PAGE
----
Don't put visitors to your site in a widescreen fix
Reader Alan Kennedy now directs us to the stupidity of the fixed-width website page. He points out that the website designer who fixes the width of a site's page to suit his own screen condemns anyone with a smaller screen to tedious mouse gyrations in order to read each line. You would be surprised how many birdbrained designers do it.
The example Kennedy cites is the home page at the Architecture Week site at www. architectureweek. org. uk (not the US magazine of the same name, which is at www.ArchitectureWeek. com).
The bloke who designed this must have had a super-wide widescreen monitor because even with a 19in screen and Favourites turned off, the page is twice the width of my screen. Ahah, change the type size. Unbelievable! You can.
But only one size down. Big help.
There is another common, anti-surfer practice. It's what one of the internet magazines recently called the 'evil gateway page'. It is the equivalent of the title pages of a book. Here you are permitted to press the button that allows you to enter the site. As Practical Internet says: 'Despite various delusional ideas about gateway pages actually enhancing search engine popularity, they do quite the opposite.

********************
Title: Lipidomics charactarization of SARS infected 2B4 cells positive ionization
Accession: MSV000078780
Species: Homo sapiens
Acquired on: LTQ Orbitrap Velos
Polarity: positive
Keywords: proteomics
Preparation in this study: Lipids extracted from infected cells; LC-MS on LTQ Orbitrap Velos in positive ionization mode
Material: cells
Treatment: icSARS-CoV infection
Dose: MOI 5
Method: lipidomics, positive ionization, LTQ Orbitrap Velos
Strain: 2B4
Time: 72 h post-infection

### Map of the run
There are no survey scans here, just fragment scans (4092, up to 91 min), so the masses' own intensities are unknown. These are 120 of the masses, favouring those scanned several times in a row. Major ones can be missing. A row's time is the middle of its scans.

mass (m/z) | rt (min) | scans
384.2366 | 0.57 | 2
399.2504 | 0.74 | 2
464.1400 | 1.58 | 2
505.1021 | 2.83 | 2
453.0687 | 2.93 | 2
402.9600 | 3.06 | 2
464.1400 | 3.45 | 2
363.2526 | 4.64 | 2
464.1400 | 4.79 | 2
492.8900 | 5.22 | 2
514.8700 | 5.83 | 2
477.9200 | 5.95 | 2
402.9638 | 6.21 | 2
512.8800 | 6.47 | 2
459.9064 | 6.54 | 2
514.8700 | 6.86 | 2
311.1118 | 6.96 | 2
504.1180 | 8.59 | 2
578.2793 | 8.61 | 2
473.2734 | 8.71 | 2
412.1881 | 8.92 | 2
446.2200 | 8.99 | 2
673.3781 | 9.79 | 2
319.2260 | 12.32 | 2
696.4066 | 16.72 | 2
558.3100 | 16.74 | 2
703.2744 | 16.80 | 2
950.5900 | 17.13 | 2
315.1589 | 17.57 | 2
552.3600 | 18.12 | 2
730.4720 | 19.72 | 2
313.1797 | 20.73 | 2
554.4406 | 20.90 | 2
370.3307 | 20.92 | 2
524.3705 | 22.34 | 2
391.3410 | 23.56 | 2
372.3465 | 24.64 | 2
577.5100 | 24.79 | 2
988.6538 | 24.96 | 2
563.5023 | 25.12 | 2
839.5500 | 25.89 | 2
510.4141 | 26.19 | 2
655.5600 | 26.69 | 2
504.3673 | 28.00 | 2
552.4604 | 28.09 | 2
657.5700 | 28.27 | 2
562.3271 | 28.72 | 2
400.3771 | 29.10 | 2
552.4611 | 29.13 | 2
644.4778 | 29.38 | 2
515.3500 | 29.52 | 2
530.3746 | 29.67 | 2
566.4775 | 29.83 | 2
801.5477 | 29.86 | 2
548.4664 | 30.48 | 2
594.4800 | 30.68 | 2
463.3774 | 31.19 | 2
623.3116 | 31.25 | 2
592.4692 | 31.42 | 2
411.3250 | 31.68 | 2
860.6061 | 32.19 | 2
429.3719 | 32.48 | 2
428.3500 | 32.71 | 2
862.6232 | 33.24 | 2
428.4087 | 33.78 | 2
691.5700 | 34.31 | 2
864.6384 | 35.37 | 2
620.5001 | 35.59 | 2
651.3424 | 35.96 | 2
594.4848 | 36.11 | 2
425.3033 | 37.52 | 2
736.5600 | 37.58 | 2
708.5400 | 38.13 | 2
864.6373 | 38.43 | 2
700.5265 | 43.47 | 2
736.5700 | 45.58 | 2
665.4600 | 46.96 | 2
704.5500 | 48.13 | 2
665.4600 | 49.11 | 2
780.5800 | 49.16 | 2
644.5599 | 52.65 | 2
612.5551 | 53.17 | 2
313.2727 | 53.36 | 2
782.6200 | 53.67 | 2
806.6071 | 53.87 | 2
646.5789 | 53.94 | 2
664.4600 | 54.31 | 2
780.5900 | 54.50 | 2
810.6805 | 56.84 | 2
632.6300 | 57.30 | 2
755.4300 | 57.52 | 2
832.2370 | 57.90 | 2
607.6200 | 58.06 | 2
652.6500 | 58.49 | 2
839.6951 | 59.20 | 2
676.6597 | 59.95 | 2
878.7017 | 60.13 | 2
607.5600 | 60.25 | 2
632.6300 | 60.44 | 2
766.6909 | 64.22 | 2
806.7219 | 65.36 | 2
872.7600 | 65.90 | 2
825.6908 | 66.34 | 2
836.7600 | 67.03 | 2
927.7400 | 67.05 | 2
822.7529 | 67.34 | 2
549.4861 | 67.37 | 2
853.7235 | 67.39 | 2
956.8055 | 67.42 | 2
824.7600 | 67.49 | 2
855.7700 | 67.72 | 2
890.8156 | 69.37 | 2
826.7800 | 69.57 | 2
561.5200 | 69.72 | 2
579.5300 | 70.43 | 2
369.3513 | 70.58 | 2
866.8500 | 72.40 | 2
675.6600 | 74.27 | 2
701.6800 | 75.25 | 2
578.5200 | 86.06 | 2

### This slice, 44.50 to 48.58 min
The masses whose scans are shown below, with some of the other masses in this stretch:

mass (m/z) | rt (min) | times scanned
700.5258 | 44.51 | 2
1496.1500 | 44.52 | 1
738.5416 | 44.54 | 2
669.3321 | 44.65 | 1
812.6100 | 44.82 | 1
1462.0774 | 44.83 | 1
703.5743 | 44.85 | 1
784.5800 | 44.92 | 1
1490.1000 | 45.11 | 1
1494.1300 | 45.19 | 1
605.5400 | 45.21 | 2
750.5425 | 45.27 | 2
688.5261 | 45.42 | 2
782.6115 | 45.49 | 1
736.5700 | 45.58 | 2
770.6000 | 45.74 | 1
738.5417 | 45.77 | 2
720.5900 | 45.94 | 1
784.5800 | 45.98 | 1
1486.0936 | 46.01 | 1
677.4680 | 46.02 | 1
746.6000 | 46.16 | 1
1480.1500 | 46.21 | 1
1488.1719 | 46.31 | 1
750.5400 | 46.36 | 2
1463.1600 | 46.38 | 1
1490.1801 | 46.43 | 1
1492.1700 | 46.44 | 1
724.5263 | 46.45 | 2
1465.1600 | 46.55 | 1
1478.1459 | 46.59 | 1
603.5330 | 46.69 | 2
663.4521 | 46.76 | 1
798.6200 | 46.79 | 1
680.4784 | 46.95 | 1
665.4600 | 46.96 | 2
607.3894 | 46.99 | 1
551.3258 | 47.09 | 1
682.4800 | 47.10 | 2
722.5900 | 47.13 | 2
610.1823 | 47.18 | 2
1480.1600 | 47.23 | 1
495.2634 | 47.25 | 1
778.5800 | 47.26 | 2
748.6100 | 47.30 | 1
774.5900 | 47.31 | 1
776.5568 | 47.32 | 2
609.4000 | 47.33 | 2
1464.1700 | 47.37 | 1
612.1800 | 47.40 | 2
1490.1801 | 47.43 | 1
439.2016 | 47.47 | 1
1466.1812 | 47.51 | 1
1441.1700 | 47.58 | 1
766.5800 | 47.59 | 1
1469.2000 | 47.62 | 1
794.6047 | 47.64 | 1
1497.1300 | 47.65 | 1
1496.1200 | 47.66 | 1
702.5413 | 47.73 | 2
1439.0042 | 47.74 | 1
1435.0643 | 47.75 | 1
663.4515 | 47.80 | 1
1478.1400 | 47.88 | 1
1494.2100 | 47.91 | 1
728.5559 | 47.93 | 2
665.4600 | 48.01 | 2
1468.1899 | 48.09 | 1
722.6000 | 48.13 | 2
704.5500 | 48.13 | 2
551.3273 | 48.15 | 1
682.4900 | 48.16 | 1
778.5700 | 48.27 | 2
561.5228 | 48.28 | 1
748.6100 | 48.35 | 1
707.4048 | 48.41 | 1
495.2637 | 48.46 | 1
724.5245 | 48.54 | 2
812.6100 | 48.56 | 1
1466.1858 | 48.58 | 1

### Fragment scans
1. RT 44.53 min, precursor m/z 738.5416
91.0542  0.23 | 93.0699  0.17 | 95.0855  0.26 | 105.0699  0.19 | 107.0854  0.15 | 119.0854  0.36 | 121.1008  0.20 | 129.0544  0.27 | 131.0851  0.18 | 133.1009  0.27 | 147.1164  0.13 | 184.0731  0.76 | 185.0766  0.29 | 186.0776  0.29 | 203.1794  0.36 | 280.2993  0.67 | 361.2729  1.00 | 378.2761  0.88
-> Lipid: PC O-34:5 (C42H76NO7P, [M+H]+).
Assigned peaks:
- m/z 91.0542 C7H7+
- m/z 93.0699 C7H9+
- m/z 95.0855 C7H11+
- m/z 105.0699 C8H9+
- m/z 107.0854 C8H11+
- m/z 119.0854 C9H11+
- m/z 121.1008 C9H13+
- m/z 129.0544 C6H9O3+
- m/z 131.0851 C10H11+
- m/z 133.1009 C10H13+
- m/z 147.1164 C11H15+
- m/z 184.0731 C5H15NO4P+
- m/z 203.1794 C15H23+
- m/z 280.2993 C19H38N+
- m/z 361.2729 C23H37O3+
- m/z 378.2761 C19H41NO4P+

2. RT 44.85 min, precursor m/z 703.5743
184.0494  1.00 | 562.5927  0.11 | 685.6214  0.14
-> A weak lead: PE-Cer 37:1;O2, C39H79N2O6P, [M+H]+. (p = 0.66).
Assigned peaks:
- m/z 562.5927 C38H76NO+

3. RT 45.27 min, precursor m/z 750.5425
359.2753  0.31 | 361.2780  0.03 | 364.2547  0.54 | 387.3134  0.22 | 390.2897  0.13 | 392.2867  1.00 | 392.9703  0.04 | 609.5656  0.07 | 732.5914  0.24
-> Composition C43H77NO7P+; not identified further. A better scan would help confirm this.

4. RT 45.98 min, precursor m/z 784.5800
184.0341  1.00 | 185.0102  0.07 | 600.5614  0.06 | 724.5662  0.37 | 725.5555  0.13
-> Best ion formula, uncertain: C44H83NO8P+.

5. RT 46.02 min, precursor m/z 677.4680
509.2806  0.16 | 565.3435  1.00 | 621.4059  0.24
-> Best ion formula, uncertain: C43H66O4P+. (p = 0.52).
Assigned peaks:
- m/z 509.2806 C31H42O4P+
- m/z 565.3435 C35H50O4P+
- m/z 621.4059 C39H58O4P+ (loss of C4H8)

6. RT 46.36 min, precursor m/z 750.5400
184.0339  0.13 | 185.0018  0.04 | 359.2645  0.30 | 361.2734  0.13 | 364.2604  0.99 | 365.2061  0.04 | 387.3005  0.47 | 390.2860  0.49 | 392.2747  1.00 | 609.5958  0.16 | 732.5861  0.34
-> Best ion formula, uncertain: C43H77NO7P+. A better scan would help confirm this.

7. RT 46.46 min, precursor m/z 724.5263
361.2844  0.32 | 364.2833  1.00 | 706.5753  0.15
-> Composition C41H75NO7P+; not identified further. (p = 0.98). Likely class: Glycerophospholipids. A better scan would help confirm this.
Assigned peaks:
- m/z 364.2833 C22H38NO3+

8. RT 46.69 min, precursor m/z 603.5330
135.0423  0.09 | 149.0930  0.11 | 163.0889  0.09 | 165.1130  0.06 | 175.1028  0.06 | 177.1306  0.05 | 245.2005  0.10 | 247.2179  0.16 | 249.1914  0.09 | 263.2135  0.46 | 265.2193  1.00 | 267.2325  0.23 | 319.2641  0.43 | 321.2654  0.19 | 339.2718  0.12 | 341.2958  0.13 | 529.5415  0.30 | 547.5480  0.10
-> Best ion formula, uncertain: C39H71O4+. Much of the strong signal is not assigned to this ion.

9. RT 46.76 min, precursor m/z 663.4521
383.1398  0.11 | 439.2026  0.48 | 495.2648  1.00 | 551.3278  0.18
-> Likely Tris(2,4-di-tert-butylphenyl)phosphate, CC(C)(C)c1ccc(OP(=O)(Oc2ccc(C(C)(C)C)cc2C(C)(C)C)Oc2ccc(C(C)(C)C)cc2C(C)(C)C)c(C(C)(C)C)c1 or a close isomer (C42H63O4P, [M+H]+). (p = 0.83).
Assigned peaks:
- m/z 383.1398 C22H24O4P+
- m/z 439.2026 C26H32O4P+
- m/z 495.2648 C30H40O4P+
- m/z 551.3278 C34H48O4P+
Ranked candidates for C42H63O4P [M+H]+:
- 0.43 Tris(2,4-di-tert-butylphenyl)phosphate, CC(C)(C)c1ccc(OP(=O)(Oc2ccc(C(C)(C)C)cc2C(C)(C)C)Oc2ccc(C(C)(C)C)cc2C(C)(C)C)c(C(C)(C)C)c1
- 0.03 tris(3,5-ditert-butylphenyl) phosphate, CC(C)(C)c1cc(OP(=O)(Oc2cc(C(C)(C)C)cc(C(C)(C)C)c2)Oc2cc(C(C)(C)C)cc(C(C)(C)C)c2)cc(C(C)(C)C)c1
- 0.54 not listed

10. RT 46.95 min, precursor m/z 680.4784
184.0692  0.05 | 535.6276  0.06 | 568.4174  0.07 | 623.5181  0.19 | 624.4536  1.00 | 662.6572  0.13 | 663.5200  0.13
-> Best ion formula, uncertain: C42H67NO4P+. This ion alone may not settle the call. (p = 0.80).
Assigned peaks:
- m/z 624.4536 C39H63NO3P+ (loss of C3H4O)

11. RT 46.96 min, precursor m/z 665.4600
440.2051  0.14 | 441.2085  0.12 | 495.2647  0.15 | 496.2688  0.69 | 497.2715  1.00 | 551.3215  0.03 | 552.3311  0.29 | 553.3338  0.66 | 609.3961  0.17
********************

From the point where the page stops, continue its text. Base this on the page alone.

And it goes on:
And regardless of how popular you are with the engines, you need to think first about your visitors.'
I guess this is an example of what happens with technology in transition - the horseless carriage phase between horse-drawn coaches and wheelsteered motor-powered cars. But website design has been going for a bit too long for transition to be an excuse any more. Anyway, when you come to think of it, the title page of a book is not really essential. Newspapers don't have one but they manage to leave no doubt about whether it is the Sun or the Independent you are looking at - and they have all the best stories on the front page. Books aren't newspapers, I hear from the back. Neither are web pages, is the answer to that.